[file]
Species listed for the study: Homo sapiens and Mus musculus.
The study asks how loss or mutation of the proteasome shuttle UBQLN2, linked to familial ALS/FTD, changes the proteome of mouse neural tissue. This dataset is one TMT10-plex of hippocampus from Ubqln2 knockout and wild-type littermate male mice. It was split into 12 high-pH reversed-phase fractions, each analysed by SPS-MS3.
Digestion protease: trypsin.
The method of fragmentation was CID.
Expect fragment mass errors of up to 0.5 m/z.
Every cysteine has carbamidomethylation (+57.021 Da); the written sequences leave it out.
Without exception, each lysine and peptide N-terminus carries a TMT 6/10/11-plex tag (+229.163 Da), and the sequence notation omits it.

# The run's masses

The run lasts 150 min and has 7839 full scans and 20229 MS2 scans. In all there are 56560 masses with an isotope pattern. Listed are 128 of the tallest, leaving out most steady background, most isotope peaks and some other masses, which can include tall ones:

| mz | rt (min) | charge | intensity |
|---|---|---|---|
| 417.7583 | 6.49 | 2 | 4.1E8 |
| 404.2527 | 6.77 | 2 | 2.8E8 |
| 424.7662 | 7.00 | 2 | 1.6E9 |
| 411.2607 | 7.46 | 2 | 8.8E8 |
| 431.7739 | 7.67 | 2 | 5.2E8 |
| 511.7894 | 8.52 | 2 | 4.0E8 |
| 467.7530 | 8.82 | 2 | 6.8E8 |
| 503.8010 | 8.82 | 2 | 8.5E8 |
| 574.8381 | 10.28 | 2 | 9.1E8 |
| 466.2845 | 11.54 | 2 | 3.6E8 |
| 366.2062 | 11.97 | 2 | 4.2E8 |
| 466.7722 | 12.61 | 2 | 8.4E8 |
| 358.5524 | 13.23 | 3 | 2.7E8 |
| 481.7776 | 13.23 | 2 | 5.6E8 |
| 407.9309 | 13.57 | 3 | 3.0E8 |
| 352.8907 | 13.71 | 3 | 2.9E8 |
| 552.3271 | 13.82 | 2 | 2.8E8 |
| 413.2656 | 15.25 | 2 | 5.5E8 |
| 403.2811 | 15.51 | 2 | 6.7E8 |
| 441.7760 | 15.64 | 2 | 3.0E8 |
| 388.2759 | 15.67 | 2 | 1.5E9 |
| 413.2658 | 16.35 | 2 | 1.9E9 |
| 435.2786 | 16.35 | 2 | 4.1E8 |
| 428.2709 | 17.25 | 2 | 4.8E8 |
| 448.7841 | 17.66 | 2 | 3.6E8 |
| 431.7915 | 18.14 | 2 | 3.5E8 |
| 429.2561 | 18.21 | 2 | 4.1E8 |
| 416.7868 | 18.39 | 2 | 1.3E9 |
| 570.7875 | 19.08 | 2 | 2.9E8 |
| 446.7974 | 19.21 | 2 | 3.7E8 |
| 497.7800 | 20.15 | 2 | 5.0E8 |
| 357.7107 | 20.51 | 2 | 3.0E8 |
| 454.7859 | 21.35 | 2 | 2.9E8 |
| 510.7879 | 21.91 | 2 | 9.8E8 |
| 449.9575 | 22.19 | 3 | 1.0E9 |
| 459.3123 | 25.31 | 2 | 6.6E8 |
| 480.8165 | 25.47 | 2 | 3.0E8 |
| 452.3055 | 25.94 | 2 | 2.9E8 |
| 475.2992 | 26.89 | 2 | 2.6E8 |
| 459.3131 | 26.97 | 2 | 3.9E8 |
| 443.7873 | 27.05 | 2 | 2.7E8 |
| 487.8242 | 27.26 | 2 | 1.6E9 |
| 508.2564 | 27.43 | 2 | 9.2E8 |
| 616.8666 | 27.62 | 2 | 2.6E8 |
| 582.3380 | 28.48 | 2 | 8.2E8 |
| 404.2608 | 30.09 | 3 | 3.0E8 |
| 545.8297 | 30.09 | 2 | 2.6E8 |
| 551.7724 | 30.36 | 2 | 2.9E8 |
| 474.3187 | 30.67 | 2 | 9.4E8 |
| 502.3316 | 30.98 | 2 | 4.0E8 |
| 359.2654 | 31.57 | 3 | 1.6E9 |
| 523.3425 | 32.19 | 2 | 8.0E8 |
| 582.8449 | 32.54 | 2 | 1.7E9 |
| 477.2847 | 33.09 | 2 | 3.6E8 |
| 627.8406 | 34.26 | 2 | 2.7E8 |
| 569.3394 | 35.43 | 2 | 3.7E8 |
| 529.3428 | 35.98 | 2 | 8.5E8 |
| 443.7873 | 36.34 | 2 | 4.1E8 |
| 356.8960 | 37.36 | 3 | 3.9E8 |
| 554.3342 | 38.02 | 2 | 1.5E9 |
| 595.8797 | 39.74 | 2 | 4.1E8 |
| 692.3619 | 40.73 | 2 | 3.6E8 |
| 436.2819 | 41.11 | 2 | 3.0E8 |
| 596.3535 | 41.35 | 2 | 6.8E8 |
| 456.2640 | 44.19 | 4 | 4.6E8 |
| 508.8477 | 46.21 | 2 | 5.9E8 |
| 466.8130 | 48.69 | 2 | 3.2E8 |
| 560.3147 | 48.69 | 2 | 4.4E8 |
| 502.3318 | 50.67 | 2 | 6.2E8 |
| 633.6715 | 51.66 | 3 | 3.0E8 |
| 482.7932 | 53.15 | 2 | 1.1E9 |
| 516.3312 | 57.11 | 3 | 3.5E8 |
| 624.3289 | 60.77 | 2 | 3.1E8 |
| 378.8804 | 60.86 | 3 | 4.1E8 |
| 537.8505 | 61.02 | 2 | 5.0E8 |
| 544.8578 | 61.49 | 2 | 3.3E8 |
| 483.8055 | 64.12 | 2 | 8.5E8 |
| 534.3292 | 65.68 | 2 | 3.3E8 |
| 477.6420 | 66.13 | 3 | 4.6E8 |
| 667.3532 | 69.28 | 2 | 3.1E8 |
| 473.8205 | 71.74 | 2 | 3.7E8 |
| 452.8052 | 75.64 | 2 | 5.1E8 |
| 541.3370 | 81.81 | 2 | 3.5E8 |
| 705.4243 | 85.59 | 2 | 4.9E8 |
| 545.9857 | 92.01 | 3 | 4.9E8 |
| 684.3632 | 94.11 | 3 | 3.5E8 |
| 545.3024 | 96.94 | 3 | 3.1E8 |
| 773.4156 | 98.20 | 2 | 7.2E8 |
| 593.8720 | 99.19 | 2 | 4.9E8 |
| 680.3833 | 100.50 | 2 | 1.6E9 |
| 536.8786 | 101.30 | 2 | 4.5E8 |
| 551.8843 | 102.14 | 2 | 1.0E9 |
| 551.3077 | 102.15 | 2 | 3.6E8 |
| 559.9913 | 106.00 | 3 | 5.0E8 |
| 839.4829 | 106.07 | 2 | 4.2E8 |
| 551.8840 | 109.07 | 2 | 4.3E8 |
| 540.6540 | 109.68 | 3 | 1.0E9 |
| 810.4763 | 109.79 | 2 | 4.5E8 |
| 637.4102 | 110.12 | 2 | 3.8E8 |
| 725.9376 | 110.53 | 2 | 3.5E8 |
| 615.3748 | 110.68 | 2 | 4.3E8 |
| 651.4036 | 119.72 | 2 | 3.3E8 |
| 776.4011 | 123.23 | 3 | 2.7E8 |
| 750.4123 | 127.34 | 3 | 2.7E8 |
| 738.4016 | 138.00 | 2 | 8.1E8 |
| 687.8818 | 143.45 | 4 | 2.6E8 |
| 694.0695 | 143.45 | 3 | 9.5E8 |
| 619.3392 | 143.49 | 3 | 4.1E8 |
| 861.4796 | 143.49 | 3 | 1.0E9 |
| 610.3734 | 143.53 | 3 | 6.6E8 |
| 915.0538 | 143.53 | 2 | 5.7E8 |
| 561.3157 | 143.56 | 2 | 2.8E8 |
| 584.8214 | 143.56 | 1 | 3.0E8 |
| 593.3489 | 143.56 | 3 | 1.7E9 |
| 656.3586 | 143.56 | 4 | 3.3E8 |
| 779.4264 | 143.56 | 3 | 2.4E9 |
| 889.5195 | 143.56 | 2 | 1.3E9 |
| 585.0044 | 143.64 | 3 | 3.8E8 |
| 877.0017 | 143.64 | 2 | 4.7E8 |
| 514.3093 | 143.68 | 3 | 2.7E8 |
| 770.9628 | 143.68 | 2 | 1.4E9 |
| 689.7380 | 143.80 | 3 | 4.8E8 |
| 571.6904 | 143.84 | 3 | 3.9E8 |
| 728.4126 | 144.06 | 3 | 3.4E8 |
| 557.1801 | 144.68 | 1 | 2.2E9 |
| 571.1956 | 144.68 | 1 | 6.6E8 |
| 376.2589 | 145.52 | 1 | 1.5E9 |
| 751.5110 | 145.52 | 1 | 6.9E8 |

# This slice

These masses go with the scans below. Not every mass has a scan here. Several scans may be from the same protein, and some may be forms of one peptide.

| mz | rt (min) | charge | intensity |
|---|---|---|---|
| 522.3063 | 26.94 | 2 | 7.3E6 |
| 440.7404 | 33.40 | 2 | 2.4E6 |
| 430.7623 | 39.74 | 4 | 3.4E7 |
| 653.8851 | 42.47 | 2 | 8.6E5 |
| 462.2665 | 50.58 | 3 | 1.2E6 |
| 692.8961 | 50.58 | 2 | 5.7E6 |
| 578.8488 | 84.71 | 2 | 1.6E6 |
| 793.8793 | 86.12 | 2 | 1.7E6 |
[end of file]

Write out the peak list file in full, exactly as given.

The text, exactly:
Species listed for the study: Homo sapiens and Mus musculus.
The study asks how loss or mutation of the proteasome shuttle UBQLN2, linked to familial ALS/FTD, changes the proteome of mouse neural tissue. This dataset is one TMT10-plex of hippocampus from Ubqln2 knockout and wild-type littermate male mice. It was split into 12 high-pH reversed-phase fractions, each analysed by SPS-MS3.
Digestion protease: trypsin.
The method of fragmentation was CID.
Expect fragment mass errors of up to 0.5 m/z.
Every cysteine has carbamidomethylation (+57.021 Da); the written sequences leave it out.
Without exception, each lysine and peptide N-terminus carries a TMT 6/10/11-plex tag (+229.163 Da), and the sequence notation omits it.

# The run's masses

The run lasts 150 min and has 7839 full scans and 20229 MS2 scans. In all there are 56560 masses with an isotope pattern. Listed are 128 of the tallest, leaving out most steady background, most isotope peaks and some other masses, which can include tall ones:

| mz | rt (min) | charge | intensity |
|---|---|---|---|
| 417.7583 | 6.49 | 2 | 4.1E8 |
| 404.2527 | 6.77 | 2 | 2.8E8 |
| 424.7662 | 7.00 | 2 | 1.6E9 |
| 411.2607 | 7.46 | 2 | 8.8E8 |
| 431.7739 | 7.67 | 2 | 5.2E8 |
| 511.7894 | 8.52 | 2 | 4.0E8 |
| 467.7530 | 8.82 | 2 | 6.8E8 |
| 503.8010 | 8.82 | 2 | 8.5E8 |
| 574.8381 | 10.28 | 2 | 9.1E8 |
| 466.2845 | 11.54 | 2 | 3.6E8 |
| 366.2062 | 11.97 | 2 | 4.2E8 |
| 466.7722 | 12.61 | 2 | 8.4E8 |
| 358.5524 | 13.23 | 3 | 2.7E8 |
| 481.7776 | 13.23 | 2 | 5.6E8 |
| 407.9309 | 13.57 | 3 | 3.0E8 |
| 352.8907 | 13.71 | 3 | 2.9E8 |
| 552.3271 | 13.82 | 2 | 2.8E8 |
| 413.2656 | 15.25 | 2 | 5.5E8 |
| 403.2811 | 15.51 | 2 | 6.7E8 |
| 441.7760 | 15.64 | 2 | 3.0E8 |
| 388.2759 | 15.67 | 2 | 1.5E9 |
| 413.2658 | 16.35 | 2 | 1.9E9 |
| 435.2786 | 16.35 | 2 | 4.1E8 |
| 428.2709 | 17.25 | 2 | 4.8E8 |
| 448.7841 | 17.66 | 2 | 3.6E8 |
| 431.7915 | 18.14 | 2 | 3.5E8 |
| 429.2561 | 18.21 | 2 | 4.1E8 |
| 416.7868 | 18.39 | 2 | 1.3E9 |
| 570.7875 | 19.08 | 2 | 2.9E8 |
| 446.7974 | 19.21 | 2 | 3.7E8 |
| 497.7800 | 20.15 | 2 | 5.0E8 |
| 357.7107 | 20.51 | 2 | 3.0E8 |
| 454.7859 | 21.35 | 2 | 2.9E8 |
| 510.7879 | 21.91 | 2 | 9.8E8 |
| 449.9575 | 22.19 | 3 | 1.0E9 |
| 459.3123 | 25.31 | 2 | 6.6E8 |
| 480.8165 | 25.47 | 2 | 3.0E8 |
| 452.3055 | 25.94 | 2 | 2.9E8 |
| 475.2992 | 26.89 | 2 | 2.6E8 |
| 459.3131 | 26.97 | 2 | 3.9E8 |
| 443.7873 | 27.05 | 2 | 2.7E8 |
| 487.8242 | 27.26 | 2 | 1.6E9 |
| 508.2564 | 27.43 | 2 | 9.2E8 |
| 616.8666 | 27.62 | 2 | 2.6E8 |
| 582.3380 | 28.48 | 2 | 8.2E8 |
| 404.2608 | 30.09 | 3 | 3.0E8 |
| 545.8297 | 30.09 | 2 | 2.6E8 |
| 551.7724 | 30.36 | 2 | 2.9E8 |
| 474.3187 | 30.67 | 2 | 9.4E8 |
| 502.3316 | 30.98 | 2 | 4.0E8 |
| 359.2654 | 31.57 | 3 | 1.6E9 |
| 523.3425 | 32.19 | 2 | 8.0E8 |
| 582.8449 | 32.54 | 2 | 1.7E9 |
| 477.2847 | 33.09 | 2 | 3.6E8 |
| 627.8406 | 34.26 | 2 | 2.7E8 |
| 569.3394 | 35.43 | 2 | 3.7E8 |
| 529.3428 | 35.98 | 2 | 8.5E8 |
| 443.7873 | 36.34 | 2 | 4.1E8 |
| 356.8960 | 37.36 | 3 | 3.9E8 |
| 554.3342 | 38.02 | 2 | 1.5E9 |
| 595.8797 | 39.74 | 2 | 4.1E8 |
| 692.3619 | 40.73 | 2 | 3.6E8 |
| 436.2819 | 41.11 | 2 | 3.0E8 |
| 596.3535 | 41.35 | 2 | 6.8E8 |
| 456.2640 | 44.19 | 4 | 4.6E8 |
| 508.8477 | 46.21 | 2 | 5.9E8 |
| 466.8130 | 48.69 | 2 | 3.2E8 |
| 560.3147 | 48.69 | 2 | 4.4E8 |
| 502.3318 | 50.67 | 2 | 6.2E8 |
| 633.6715 | 51.66 | 3 | 3.0E8 |
| 482.7932 | 53.15 | 2 | 1.1E9 |
| 516.3312 | 57.11 | 3 | 3.5E8 |
| 624.3289 | 60.77 | 2 | 3.1E8 |
| 378.8804 | 60.86 | 3 | 4.1E8 |
| 537.8505 | 61.02 | 2 | 5.0E8 |
| 544.8578 | 61.49 | 2 | 3.3E8 |
| 483.8055 | 64.12 | 2 | 8.5E8 |
| 534.3292 | 65.68 | 2 | 3.3E8 |
| 477.6420 | 66.13 | 3 | 4.6E8 |
| 667.3532 | 69.28 | 2 | 3.1E8 |
| 473.8205 | 71.74 | 2 | 3.7E8 |
| 452.8052 | 75.64 | 2 | 5.1E8 |
| 541.3370 | 81.81 | 2 | 3.5E8 |
| 705.4243 | 85.59 | 2 | 4.9E8 |
| 545.9857 | 92.01 | 3 | 4.9E8 |
| 684.3632 | 94.11 | 3 | 3.5E8 |
| 545.3024 | 96.94 | 3 | 3.1E8 |
| 773.4156 | 98.20 | 2 | 7.2E8 |
| 593.8720 | 99.19 | 2 | 4.9E8 |
| 680.3833 | 100.50 | 2 | 1.6E9 |
| 536.8786 | 101.30 | 2 | 4.5E8 |
| 551.8843 | 102.14 | 2 | 1.0E9 |
| 551.3077 | 102.15 | 2 | 3.6E8 |
| 559.9913 | 106.00 | 3 | 5.0E8 |
| 839.4829 | 106.07 | 2 | 4.2E8 |
| 551.8840 | 109.07 | 2 | 4.3E8 |
| 540.6540 | 109.68 | 3 | 1.0E9 |
| 810.4763 | 109.79 | 2 | 4.5E8 |
| 637.4102 | 110.12 | 2 | 3.8E8 |
| 725.9376 | 110.53 | 2 | 3.5E8 |
| 615.3748 | 110.68 | 2 | 4.3E8 |
| 651.4036 | 119.72 | 2 | 3.3E8 |
| 776.4011 | 123.23 | 3 | 2.7E8 |
| 750.4123 | 127.34 | 3 | 2.7E8 |
| 738.4016 | 138.00 | 2 | 8.1E8 |
| 687.8818 | 143.45 | 4 | 2.6E8 |
| 694.0695 | 143.45 | 3 | 9.5E8 |
| 619.3392 | 143.49 | 3 | 4.1E8 |
| 861.4796 | 143.49 | 3 | 1.0E9 |
| 610.3734 | 143.53 | 3 | 6.6E8 |
| 915.0538 | 143.53 | 2 | 5.7E8 |
| 561.3157 | 143.56 | 2 | 2.8E8 |
| 584.8214 | 143.56 | 1 | 3.0E8 |
| 593.3489 | 143.56 | 3 | 1.7E9 |
| 656.3586 | 143.56 | 4 | 3.3E8 |
| 779.4264 | 143.56 | 3 | 2.4E9 |
| 889.5195 | 143.56 | 2 | 1.3E9 |
| 585.0044 | 143.64 | 3 | 3.8E8 |
| 877.0017 | 143.64 | 2 | 4.7E8 |
| 514.3093 | 143.68 | 3 | 2.7E8 |
| 770.9628 | 143.68 | 2 | 1.4E9 |
| 689.7380 | 143.80 | 3 | 4.8E8 |
| 571.6904 | 143.84 | 3 | 3.9E8 |
| 728.4126 | 144.06 | 3 | 3.4E8 |
| 557.1801 | 144.68 | 1 | 2.2E9 |
| 571.1956 | 144.68 | 1 | 6.6E8 |
| 376.2589 | 145.52 | 1 | 1.5E9 |
| 751.5110 | 145.52 | 1 | 6.9E8 |

# This slice

These masses go with the scans below. Not every mass has a scan here. Several scans may be from the same protein, and some may be forms of one peptide.

| mz | rt (min) | charge | intensity |
|---|---|---|---|
| 522.3063 | 26.94 | 2 | 7.3E6 |
| 440.7404 | 33.40 | 2 | 2.4E6 |
| 430.7623 | 39.74 | 4 | 3.4E7 |
| 653.8851 | 42.47 | 2 | 8.6E5 |
| 462.2665 | 50.58 | 3 | 1.2E6 |
| 692.8961 | 50.58 | 2 | 5.7E6 |
| 578.8488 | 84.71 | 2 | 1.6E6 |
| 793.8793 | 86.12 | 2 | 1.7E6 |